Footsteps on the sands of time along a colourful journey

Footsteps on the sands of time along a colourful journey

Multi-faceted artiste in New Zealand creates a unique fusion of dances

By -Wenceslaus Anthony

Former Indian President Dr APJ Abdul Kalam once said, “Dreams are not what you see in sleep, they are those which do not let you sleep.”

Despite his inspiring words, very few people have the courage and determination to make their dreams a reality, especially for those who are thousands of miles away, following one’s heart can be all the more challenging.

One such person who stands out from others by following her heart’s desire and artistic commitment is Ratna Venkat, an eminent Indian classical danseuse based in Auckland, New Zealand. She is trained and adept in the South Indian styles of Bharata Natyam and Kuchipudi, the North Indian style of Kathak, as well as regional folk dances such as Kavadi Attam and Lavni.

footprintsIncredible passion

What’s interesting is that she was neither born nor brought up in India, but her love for traditional arts and culture is incredible.

“I was born and raised in Bahrain, and moved to New Zealand with my family in 1999. Though I have not lived in India, I never felt as though I was missing something, because the knowledge I received from my Gurus and guidance from my parents enabled me to understand, appreciate and connect to my Indian roots,” says Ratna.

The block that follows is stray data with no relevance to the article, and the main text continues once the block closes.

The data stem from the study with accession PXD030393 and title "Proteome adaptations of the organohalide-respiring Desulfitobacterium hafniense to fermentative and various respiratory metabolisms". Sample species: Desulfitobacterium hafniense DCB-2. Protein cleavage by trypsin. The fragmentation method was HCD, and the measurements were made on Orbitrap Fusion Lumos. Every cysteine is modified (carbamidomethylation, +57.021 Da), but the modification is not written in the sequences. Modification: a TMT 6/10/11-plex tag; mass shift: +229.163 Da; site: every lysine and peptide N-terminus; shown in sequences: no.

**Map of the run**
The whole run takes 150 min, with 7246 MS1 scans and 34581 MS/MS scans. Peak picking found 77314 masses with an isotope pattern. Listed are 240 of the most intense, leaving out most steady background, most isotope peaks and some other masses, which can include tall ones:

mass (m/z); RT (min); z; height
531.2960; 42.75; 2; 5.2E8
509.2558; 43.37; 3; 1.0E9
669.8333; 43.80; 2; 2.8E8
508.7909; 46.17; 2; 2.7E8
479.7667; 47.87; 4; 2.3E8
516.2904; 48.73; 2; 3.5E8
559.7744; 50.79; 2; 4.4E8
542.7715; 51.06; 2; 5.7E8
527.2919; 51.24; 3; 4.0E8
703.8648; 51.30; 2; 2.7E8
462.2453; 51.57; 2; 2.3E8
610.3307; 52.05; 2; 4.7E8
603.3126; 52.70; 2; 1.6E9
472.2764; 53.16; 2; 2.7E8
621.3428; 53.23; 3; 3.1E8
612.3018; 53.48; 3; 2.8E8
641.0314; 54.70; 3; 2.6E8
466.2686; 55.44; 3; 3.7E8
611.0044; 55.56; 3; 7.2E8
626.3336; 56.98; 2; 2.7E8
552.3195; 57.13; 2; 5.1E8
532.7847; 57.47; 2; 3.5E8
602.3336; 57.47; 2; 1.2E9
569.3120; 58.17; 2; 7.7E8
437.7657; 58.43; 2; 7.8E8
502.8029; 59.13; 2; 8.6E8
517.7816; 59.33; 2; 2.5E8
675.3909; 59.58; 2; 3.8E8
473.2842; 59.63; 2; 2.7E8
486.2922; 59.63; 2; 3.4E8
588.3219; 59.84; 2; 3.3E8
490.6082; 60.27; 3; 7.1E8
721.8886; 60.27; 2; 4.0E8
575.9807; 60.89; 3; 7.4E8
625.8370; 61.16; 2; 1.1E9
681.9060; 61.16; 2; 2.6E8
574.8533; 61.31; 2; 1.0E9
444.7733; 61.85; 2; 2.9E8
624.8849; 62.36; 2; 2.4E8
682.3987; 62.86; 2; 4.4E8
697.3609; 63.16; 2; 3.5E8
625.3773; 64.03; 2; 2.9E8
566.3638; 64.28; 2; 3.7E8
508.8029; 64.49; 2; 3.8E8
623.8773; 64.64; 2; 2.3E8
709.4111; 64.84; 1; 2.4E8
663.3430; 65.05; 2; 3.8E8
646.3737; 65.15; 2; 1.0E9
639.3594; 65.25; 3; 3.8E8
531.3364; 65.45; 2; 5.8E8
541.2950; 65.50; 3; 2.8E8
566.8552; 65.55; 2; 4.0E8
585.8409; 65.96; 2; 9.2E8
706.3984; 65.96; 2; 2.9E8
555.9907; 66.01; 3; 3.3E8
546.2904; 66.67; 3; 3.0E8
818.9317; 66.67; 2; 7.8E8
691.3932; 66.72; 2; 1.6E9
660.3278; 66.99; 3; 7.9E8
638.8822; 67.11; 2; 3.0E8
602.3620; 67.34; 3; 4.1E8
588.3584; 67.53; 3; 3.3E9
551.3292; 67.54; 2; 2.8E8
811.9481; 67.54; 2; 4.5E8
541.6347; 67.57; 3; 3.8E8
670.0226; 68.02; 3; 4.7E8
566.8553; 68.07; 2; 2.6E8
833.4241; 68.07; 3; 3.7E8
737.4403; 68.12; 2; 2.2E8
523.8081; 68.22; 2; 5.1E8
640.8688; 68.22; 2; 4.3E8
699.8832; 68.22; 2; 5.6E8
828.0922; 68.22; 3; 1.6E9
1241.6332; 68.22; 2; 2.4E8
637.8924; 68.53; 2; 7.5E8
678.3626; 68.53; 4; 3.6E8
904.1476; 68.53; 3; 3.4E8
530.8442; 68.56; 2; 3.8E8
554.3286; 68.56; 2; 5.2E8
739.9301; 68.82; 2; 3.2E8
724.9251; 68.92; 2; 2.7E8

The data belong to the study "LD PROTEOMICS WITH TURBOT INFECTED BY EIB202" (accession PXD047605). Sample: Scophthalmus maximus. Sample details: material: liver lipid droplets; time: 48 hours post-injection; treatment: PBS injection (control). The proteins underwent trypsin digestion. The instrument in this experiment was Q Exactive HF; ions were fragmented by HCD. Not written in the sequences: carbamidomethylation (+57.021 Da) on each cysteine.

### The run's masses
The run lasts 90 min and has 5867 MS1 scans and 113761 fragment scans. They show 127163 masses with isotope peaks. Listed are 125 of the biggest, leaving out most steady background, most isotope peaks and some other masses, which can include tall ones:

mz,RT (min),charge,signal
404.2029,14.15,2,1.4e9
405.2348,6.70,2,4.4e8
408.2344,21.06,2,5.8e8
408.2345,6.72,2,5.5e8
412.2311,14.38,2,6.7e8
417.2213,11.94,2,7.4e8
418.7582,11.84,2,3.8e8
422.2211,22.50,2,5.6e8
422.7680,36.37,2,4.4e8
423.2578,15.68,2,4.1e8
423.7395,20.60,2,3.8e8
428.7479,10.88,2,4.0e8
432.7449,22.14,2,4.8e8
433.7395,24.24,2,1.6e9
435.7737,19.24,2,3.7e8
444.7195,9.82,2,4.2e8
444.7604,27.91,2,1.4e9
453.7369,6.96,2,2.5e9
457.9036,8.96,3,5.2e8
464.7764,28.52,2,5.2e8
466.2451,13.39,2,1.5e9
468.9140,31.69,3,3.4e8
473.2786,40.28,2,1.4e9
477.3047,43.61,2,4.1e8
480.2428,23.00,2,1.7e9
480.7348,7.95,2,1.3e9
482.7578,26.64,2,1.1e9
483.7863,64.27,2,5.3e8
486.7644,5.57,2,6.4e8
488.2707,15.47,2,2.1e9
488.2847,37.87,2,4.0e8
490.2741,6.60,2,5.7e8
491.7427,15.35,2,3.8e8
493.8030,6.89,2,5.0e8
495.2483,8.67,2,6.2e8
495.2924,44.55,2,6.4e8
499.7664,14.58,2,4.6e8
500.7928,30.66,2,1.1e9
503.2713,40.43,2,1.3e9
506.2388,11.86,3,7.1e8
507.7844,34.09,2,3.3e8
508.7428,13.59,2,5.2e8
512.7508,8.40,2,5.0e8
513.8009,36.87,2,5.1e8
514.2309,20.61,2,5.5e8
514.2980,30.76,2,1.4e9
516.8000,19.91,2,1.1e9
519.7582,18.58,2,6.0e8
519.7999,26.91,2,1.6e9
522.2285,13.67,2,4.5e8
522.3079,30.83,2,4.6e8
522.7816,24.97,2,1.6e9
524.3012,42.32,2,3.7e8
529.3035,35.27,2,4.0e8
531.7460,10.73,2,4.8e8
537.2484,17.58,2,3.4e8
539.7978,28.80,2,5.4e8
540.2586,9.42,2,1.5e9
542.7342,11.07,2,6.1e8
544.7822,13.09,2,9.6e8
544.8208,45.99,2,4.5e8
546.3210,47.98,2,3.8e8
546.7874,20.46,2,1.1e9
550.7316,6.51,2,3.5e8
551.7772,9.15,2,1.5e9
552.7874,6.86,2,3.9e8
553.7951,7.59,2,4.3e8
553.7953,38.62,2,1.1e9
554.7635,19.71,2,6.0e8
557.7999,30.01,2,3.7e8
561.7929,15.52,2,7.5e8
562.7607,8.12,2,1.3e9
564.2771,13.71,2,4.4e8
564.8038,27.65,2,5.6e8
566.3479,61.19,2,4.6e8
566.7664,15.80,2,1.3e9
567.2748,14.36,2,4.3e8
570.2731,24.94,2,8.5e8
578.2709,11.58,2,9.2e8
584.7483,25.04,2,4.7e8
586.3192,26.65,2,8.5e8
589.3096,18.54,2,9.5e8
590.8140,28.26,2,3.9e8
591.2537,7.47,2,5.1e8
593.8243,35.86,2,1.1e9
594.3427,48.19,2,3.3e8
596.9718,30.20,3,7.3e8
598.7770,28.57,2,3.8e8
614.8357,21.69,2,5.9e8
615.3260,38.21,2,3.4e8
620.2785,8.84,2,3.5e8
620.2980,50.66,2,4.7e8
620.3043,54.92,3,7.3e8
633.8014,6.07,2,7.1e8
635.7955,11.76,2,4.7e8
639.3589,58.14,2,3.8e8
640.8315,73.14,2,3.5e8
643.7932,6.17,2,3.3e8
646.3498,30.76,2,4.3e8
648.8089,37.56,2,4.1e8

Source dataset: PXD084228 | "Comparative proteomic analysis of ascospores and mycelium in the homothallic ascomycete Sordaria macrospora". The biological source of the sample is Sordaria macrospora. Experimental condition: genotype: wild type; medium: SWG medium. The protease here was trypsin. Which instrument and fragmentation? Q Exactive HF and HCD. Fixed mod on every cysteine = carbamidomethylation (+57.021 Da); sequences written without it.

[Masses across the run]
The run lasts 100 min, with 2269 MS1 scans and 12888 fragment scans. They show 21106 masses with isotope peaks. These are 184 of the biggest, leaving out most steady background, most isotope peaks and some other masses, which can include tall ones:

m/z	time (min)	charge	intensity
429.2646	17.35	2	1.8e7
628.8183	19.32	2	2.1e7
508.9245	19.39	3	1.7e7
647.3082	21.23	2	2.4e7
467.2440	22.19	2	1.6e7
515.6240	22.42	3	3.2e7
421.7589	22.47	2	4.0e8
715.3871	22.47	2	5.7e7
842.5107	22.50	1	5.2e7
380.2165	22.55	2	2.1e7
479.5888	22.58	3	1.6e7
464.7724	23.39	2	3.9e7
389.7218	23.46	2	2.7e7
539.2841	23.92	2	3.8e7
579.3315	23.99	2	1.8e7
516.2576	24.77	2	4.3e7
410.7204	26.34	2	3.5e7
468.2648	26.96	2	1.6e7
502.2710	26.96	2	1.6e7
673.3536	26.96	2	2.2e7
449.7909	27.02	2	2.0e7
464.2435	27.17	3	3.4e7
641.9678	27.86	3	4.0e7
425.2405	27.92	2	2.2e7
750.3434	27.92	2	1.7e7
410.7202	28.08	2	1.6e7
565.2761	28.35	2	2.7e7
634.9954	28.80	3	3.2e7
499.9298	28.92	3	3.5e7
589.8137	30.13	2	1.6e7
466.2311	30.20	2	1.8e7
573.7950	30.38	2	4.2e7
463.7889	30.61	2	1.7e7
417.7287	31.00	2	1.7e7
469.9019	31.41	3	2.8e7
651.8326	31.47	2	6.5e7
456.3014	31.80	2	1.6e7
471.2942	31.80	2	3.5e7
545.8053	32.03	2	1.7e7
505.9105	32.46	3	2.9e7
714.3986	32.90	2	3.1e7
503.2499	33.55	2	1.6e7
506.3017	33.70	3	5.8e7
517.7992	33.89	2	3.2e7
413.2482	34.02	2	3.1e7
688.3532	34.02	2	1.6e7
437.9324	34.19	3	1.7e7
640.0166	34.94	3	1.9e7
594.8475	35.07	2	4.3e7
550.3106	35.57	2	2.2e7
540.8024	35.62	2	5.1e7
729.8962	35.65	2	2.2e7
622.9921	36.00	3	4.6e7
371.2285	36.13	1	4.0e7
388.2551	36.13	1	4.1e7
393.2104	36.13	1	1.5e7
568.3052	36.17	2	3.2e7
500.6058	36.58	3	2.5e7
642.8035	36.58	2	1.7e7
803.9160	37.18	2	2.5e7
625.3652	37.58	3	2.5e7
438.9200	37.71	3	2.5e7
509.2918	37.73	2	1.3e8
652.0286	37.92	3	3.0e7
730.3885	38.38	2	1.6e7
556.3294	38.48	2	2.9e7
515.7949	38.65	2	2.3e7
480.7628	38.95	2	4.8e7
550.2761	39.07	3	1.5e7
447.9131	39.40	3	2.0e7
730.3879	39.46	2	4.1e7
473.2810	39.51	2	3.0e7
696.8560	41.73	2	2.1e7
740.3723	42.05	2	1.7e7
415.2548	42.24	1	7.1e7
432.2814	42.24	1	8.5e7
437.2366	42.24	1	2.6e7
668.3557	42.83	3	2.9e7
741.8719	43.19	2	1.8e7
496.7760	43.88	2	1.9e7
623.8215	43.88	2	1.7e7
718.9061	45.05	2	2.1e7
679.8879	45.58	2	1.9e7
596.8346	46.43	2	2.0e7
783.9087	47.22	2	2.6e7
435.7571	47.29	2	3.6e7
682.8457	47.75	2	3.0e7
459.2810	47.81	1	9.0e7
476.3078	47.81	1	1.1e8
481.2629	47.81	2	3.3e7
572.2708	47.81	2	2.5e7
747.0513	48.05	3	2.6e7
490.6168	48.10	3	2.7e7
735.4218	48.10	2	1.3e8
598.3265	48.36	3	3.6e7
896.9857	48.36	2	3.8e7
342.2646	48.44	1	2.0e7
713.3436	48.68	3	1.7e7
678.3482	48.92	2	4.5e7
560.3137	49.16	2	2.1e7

Her dance training in Bharata Natyam (of Tamil Nadu) began in the State of Bahrain when she was four years old. She was later initiated into Kuchipudi (another classical dance from the states of Andhra Pradesh and the recently formed Telangana).

Successful debut

Ratna’s determination to simultaneously learn the histrionics of these two dance styles under the tutelage of her Gurus led to her highly successful graduation ceremony (‘Arangetram’) in Auckland in 2007.

Amidst the audience were the then New Zealand Governor-General Rt Hon Sir Anand Satyanand, the then Prime Minister Helen Clark, several Ministers of the Crown, the then Auckland Mayor Dick Hubbard, the then Indian High Commissioner Kadakath Pathrose Ernest, art lovers and connoisseurs, business people and community leaders and other dignitaries.

The success of her Arangetram opened many doors, enabling her to travel around New Zealand and across the world, participating at major festivals, corporate events and private functions.

Superb niche

However, what sets her work apart are her creative fusion performances between her classical dances and other music traditions, be it East or West, and she has carved a niche for herself by collaborating with musicians from different music genres.

World of Fusion

Ratna’s foray into the world of fusion began in 2012, when she met the Auckland based band ‘Gurus of Groove.’ Her suggestion to collaborate with them seemed unusual in the first instance since the band had no previous connection with classical dancers and were focused on playing Hindi and Western melodies.

However, the band, convinced of their own need to diversify and add variety to their performances, agreed to change their tune.

“When I introduced this idea, they were a little uncertain as this was an entirely new concept. But after careful planning and countless rehearsals, we came together and inaugurated our fusion acts at the ‘Indian Newslink Indian Business Awards 2012’ in Auckland, at which the Guest of Honour was Hon Gopalkrishna Gandhi, former Governor of West Bengal and grandson of Mahatma Gandhi.